I'm In, What's Next?

Getting Faster

  If you don't have time to go as long as you would like, don't skip a workout completely.  If you can only afford five or ten minutes, then run five or ten minutes.  Short duration runs will still  help you keep fit.  

Increasing your speed provides benefits that slow runs don't.  So if you can only run short, try to increase your pace if you have a base built up.  A slight increase in your speed is all we are talking about - no sprinting yet.

We suggest you have at least a two month base of running before you move into any of the more advanced training tips.  Speed and distance work can cause injuries more easily than plain old fashioned runs and doing these without a base is a recipe for disaster.  

There are really three basic ingredients to your running speed.  The first is the length of your stride - this distance you cover in each stride.  The second is your turnover rate - how quickly you complete a stride.  The third is your body's ability to keep your legs moving over a period of time - fitness.   

While this may seem counter intuitive, increasing your stride distance is not the best way to increase your speed.  Increasing the length of your stride takes more energy and is not efficient.  Most trainers agree that increasing your turnover rate is a better alternative to increasing stride length as a way to increase speed.  But stride length and turnover rate pale in comparison to fitness in determining how fast you run.  Fitness is what allows you to keep your speed over a distance.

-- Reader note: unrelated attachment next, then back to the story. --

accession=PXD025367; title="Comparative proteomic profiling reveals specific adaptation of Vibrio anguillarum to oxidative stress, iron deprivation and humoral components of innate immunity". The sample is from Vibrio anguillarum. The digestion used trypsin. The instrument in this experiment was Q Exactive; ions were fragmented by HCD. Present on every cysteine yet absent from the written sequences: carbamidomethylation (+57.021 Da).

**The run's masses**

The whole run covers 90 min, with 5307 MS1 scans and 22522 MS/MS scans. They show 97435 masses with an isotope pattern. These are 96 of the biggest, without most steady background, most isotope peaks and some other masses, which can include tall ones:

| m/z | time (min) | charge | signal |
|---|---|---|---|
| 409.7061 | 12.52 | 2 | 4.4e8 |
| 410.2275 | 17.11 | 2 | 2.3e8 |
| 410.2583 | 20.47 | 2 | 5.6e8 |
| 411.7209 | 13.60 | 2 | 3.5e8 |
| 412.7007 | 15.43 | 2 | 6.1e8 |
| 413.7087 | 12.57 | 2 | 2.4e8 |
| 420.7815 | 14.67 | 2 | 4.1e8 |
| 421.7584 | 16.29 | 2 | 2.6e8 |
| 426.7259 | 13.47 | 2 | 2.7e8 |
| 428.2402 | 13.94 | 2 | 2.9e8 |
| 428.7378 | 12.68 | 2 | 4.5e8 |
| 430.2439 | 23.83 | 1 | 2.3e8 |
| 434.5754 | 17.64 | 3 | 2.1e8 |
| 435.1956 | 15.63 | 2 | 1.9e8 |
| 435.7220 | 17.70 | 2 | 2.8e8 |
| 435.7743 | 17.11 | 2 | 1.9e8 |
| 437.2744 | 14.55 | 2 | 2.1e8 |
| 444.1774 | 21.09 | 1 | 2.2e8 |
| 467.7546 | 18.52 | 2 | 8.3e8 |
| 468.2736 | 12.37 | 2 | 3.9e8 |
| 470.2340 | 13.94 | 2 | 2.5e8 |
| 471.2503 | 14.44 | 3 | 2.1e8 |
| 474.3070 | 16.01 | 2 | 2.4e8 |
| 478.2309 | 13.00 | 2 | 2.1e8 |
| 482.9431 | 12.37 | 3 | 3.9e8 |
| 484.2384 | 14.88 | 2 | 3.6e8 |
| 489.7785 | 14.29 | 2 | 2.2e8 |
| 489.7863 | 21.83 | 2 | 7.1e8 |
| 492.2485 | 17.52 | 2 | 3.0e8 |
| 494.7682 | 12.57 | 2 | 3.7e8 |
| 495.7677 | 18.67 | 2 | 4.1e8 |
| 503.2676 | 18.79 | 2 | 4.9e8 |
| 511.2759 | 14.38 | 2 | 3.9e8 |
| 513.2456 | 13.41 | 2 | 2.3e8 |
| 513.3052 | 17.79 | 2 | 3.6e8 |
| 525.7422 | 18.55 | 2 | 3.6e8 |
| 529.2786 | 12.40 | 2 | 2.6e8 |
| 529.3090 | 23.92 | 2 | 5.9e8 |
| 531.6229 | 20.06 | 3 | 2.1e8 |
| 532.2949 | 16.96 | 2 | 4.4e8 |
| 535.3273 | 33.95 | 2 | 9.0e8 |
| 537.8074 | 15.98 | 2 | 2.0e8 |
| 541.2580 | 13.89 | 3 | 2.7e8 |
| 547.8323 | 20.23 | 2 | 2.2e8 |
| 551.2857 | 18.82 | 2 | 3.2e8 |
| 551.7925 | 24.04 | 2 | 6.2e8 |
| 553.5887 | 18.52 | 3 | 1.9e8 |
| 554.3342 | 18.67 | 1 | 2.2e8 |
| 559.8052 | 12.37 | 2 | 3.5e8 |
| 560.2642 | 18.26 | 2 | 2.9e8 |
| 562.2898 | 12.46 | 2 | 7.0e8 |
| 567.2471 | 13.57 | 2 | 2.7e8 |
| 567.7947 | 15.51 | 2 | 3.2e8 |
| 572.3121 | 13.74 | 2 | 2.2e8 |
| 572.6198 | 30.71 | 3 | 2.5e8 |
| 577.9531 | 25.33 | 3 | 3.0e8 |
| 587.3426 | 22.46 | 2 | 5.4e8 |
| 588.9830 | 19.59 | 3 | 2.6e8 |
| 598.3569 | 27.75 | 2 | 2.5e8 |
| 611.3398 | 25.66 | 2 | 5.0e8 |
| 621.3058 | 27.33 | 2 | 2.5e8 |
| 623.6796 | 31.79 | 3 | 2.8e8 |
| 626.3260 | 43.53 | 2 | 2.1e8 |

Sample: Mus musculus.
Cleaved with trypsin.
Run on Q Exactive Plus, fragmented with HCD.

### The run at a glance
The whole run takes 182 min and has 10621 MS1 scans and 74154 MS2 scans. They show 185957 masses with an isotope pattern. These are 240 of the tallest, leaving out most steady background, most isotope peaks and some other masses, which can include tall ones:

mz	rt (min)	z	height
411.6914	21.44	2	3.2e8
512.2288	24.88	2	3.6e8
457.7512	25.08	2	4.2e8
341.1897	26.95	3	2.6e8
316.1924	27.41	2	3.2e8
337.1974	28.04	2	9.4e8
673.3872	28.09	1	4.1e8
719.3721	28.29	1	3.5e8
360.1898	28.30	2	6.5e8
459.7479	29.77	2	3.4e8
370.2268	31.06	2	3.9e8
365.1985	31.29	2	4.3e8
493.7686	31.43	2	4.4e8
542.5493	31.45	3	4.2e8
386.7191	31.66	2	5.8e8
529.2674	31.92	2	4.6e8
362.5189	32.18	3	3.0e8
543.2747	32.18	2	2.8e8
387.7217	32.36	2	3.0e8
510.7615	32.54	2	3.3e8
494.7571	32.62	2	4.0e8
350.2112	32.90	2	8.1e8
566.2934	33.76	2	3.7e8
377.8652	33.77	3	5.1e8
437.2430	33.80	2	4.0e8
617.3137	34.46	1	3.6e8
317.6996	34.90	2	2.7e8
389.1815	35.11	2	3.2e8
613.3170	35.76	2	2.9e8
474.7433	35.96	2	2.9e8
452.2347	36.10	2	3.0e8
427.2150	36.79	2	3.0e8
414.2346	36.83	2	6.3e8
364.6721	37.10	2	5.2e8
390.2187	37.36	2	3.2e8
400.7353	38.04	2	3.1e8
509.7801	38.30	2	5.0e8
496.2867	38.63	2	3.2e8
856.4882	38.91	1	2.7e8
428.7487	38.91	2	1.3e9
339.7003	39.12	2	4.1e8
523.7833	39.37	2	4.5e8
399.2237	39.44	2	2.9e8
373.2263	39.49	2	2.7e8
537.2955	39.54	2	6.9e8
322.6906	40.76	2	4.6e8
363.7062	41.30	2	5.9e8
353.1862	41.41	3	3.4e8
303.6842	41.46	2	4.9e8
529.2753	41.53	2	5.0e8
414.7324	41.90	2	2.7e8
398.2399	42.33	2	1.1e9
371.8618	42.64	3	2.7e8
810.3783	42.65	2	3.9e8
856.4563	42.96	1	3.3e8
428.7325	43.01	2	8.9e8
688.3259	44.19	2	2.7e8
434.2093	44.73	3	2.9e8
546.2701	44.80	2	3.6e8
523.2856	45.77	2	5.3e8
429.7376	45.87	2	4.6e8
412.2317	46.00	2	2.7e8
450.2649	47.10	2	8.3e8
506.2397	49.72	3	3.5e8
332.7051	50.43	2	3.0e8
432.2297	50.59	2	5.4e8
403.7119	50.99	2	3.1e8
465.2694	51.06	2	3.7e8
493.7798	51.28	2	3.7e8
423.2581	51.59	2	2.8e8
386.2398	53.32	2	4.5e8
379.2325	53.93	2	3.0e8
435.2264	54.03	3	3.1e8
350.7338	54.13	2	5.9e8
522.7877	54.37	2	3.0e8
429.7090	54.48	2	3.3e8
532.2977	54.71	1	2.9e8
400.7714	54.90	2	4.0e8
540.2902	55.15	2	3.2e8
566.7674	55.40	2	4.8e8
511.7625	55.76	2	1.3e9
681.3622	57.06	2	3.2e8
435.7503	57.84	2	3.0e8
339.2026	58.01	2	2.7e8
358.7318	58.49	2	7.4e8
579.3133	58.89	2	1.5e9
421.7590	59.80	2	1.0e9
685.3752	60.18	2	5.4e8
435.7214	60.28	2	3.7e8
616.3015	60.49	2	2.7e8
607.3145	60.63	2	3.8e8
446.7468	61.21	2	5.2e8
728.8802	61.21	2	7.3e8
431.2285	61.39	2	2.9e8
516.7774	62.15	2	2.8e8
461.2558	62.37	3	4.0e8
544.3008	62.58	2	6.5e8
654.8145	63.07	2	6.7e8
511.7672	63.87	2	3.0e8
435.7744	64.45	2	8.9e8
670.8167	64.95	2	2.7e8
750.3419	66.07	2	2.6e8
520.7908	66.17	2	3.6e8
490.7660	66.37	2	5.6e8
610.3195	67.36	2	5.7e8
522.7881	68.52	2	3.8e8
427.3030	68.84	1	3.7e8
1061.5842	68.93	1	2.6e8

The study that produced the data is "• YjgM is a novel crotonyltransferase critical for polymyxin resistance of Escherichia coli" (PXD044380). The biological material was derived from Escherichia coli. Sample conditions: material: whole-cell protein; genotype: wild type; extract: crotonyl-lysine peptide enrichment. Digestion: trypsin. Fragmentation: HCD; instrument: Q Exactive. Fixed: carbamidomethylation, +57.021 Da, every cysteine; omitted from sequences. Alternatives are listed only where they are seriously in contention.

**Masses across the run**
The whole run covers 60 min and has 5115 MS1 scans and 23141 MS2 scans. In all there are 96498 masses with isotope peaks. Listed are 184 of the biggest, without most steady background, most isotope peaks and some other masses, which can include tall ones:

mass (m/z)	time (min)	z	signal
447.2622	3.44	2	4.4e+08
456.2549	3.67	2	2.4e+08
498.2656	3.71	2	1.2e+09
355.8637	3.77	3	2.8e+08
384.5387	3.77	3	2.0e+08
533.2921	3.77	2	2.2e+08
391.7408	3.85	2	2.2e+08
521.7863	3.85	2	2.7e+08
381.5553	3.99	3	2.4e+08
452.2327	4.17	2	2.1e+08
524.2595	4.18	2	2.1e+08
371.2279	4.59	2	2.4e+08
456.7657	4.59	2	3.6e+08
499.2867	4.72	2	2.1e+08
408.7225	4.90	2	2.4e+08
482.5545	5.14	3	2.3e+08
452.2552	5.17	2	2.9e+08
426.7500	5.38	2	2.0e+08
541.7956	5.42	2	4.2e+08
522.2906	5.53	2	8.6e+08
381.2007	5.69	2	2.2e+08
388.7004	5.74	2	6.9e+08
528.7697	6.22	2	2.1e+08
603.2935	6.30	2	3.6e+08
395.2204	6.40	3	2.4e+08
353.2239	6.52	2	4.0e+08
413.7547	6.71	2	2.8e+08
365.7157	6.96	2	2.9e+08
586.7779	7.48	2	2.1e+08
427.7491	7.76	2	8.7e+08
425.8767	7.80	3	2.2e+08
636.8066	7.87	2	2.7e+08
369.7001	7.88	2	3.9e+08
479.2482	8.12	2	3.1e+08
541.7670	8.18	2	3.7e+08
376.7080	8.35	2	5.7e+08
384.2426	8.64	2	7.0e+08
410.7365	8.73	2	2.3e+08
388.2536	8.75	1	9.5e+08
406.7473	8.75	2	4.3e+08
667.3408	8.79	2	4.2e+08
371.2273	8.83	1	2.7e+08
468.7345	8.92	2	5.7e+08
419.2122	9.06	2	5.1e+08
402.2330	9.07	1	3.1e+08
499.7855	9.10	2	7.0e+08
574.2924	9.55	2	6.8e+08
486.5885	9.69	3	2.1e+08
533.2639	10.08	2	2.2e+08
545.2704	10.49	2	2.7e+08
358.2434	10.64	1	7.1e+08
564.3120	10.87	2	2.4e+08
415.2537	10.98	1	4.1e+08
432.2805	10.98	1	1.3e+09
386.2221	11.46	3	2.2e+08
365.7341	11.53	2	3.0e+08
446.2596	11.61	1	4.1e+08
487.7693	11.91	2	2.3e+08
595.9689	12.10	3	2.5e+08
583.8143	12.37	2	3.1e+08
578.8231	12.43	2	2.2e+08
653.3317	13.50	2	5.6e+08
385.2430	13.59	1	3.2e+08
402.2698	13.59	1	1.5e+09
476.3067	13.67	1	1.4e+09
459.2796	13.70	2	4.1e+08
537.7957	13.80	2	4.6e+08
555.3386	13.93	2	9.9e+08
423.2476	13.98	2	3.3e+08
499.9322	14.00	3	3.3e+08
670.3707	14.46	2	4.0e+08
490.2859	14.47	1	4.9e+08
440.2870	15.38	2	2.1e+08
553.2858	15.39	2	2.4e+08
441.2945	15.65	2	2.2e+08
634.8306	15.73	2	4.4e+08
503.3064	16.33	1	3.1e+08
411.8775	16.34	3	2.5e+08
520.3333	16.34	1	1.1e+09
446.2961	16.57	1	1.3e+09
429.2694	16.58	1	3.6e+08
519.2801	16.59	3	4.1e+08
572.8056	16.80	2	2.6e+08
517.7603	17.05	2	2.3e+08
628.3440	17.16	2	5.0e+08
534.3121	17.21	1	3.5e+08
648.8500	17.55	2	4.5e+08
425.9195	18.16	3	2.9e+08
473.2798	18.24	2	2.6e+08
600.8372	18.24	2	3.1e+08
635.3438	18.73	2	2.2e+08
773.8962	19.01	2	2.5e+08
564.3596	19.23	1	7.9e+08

We feel there are four basic types of runs you need to do if you want to get faster - base runs, speed work, hill work and long runs.  Speed work, hills and long runs are considered 'hard runs'.  Don't do hard runs on back to back days.  

If you just enjoy running and don't want to deal with speed, great.  Just keep running.  There is nothing that says you have to get faster.  If you do want to get faster though, the following information will help you do it.


3 Basic Types Of Runs

 Warming Up
A warm up becomes much more important as you move forward into speed work and longer runs.  We recommend starting with an easy run before you do any speed work and maybe then some light stretching.  If at any point during any speed work, pay close attention to any part of your body that starts to hurt.  If you feel a twinge, we recommend stopping.  Twinges turn into injuries way too often.  

Base Runs
Base runs are your standard, every day run that keep you in shape.  They are your bread and butter runs that build up your base.  

Long Runs
Longs runs are just that - longer distances than your base runs.  As you progress, your long runs give will help you run your first 5K, 10K, half marathon or marathon.  We recommend one long run per week.  Start with a distance that is a little farther than your current comfort level.  If you have to walk on your long runs, walk.  Don't increase the distance of your long run by more than 10%, although for 'short' long runs (say 1 - 3 miles, more than a 10% increase may work for you).  For two weeks, increase the distance of your long run.  On the third week, decrease the distance of your long run to let your body recover.  Follow this two week increase, one week step back process until you are at the distance you want to maintain as your long run distance.  You may find that 3 miles is where you want to be for a long run, or it may be 10.  Your ability, desire and time you have available all come into play.